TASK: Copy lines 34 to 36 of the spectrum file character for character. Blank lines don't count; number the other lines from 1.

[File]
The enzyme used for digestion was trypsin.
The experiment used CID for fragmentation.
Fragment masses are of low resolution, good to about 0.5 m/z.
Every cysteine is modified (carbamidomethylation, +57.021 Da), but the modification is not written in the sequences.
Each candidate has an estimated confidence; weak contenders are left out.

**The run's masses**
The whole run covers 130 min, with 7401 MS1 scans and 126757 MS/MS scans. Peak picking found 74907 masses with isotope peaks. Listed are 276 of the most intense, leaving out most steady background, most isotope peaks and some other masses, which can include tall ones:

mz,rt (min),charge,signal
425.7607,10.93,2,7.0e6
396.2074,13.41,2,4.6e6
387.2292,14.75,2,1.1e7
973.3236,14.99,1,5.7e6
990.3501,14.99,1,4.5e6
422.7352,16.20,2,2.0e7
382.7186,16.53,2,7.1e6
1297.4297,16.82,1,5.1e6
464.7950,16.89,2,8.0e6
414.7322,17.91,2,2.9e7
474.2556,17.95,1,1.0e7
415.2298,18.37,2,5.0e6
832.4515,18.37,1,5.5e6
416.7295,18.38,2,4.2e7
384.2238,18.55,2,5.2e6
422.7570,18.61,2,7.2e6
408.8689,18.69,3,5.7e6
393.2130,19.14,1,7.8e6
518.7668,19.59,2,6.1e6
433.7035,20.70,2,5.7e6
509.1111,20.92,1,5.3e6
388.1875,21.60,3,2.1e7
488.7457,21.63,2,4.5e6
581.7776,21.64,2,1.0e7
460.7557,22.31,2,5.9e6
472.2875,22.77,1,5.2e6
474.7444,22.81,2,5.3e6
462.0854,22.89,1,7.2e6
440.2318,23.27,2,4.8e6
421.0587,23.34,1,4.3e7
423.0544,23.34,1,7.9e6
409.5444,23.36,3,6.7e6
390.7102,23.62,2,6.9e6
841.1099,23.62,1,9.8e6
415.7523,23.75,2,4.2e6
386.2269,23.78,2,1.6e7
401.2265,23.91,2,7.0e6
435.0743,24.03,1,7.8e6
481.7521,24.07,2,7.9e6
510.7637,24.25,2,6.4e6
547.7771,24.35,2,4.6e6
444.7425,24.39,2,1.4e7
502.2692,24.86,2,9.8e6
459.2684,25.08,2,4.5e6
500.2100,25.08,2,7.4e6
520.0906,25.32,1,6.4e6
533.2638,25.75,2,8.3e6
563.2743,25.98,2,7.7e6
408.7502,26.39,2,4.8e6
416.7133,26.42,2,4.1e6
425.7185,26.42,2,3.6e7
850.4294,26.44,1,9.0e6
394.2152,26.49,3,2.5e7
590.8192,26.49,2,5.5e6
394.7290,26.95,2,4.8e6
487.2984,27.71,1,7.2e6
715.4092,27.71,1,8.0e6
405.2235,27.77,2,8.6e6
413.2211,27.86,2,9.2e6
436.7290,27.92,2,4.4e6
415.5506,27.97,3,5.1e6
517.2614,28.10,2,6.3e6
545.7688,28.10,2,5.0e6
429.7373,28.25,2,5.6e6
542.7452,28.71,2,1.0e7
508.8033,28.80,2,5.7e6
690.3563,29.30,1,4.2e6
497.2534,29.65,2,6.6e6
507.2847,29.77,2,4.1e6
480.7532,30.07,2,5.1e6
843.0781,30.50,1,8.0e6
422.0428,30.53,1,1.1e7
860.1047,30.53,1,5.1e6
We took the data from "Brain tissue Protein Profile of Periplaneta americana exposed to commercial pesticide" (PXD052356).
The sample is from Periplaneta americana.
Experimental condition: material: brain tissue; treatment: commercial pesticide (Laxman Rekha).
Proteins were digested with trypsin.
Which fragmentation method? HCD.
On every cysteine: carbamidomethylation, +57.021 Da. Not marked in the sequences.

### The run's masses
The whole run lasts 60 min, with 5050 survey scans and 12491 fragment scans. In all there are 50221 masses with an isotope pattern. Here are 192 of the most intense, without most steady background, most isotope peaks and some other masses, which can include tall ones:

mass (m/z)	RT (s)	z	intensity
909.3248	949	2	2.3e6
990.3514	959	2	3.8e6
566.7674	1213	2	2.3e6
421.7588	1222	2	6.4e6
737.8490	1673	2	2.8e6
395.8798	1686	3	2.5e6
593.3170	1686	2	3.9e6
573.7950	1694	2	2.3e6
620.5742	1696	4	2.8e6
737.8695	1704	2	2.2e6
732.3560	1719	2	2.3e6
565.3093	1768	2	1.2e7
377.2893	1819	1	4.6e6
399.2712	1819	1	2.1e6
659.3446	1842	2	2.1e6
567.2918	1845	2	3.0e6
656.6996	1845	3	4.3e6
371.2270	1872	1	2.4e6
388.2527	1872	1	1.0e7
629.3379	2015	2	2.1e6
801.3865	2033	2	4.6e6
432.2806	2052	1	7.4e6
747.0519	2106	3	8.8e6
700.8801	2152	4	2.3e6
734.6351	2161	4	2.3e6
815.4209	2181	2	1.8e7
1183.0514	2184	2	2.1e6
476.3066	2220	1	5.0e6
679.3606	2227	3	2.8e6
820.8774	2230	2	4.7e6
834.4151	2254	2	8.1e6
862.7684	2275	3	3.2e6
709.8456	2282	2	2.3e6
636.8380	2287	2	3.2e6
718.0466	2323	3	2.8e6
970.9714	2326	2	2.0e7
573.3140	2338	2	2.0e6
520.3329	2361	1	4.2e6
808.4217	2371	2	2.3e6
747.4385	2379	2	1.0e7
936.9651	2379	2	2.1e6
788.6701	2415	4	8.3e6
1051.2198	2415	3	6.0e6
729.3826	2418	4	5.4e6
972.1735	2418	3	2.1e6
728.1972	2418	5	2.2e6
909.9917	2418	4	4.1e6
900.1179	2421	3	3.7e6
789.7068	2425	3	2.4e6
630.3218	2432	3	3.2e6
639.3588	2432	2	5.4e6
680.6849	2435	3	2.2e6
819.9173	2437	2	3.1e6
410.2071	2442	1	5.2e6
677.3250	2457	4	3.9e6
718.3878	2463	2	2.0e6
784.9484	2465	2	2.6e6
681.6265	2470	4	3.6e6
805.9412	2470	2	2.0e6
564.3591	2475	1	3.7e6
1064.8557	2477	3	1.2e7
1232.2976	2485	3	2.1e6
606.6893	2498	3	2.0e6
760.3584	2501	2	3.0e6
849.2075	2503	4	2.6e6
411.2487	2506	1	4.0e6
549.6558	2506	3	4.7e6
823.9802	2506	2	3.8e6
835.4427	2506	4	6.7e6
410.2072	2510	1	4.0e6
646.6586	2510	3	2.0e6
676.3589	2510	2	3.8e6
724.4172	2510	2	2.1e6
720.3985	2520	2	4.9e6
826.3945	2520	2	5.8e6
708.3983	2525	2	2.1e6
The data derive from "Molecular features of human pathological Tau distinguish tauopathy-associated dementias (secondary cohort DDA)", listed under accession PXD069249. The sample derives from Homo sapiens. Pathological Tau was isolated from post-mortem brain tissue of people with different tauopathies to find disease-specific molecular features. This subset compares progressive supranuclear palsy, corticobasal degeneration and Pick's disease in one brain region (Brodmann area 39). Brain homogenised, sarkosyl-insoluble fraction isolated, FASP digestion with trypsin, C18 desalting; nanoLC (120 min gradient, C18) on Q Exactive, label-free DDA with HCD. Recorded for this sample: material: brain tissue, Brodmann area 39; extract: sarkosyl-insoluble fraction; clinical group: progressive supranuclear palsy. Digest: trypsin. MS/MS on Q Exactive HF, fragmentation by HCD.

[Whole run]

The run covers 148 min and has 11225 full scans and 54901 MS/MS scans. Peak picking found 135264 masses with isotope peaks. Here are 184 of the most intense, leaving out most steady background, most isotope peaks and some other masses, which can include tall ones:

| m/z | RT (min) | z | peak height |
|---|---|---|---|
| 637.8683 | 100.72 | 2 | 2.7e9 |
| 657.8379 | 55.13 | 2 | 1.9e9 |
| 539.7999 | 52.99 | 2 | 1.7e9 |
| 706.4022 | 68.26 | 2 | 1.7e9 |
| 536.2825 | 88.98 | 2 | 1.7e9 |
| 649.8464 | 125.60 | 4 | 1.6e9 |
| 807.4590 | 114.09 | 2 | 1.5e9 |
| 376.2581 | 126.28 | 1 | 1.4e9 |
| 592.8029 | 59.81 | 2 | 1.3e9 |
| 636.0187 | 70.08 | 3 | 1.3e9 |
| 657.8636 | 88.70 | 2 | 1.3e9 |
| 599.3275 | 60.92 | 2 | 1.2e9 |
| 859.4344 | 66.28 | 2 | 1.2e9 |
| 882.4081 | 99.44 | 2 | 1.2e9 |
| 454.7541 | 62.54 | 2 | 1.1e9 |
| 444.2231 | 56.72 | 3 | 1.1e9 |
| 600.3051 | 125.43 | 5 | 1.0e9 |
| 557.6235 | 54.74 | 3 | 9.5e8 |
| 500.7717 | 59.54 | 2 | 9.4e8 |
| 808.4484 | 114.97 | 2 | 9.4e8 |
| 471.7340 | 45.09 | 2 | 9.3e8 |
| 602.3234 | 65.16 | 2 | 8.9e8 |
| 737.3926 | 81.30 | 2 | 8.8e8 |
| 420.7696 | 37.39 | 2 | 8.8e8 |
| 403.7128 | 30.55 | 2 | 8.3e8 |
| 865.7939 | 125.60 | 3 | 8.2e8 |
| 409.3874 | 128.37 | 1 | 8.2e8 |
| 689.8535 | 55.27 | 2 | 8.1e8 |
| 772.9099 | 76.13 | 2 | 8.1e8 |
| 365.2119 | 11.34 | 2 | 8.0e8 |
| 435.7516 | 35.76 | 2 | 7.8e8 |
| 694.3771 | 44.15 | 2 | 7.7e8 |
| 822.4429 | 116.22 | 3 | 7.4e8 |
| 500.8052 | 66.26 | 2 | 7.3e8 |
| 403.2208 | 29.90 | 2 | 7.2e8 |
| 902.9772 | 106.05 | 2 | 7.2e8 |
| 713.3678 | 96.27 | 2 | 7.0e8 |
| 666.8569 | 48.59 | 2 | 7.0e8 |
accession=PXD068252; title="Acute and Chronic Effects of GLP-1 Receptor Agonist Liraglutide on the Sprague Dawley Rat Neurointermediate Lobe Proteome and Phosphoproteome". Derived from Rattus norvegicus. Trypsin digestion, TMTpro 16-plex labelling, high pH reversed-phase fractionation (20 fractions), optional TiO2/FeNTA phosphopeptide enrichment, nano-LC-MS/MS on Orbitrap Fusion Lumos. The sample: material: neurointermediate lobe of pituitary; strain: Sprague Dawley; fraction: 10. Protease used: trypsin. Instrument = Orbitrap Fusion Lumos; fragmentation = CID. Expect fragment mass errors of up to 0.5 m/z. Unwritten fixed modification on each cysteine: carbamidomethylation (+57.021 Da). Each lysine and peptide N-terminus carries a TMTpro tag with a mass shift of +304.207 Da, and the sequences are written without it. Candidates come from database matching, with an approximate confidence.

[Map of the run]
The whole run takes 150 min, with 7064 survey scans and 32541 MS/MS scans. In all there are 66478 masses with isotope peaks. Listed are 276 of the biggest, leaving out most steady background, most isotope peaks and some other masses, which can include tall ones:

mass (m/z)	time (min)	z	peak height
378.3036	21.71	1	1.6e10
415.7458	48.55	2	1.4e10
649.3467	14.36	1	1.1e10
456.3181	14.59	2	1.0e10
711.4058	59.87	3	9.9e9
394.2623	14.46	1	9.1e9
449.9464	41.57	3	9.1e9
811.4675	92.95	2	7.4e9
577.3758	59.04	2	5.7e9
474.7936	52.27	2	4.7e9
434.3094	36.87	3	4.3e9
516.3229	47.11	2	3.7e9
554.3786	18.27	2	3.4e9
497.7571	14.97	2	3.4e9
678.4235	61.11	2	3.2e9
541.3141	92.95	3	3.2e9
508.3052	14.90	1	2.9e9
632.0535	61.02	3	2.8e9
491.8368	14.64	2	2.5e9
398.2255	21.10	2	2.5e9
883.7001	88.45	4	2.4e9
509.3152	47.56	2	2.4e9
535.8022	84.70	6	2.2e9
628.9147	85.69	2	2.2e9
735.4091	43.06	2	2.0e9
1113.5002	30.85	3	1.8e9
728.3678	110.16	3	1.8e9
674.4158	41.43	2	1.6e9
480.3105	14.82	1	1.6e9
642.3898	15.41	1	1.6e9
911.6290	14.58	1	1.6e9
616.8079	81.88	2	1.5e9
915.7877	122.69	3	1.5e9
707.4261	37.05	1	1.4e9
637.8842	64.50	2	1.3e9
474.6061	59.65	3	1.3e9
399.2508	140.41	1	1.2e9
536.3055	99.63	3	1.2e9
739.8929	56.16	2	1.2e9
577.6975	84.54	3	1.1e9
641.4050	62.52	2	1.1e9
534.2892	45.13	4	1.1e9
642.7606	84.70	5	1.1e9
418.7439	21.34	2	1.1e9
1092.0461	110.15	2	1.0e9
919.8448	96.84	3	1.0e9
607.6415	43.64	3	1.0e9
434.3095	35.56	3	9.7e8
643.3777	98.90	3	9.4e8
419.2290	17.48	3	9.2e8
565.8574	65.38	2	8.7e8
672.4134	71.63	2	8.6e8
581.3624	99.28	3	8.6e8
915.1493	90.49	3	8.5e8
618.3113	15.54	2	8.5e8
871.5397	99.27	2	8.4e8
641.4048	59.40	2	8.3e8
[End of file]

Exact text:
472.2875,22.77,1,5.2e6
474.7444,22.81,2,5.3e6
462.0854,22.89,1,7.2e6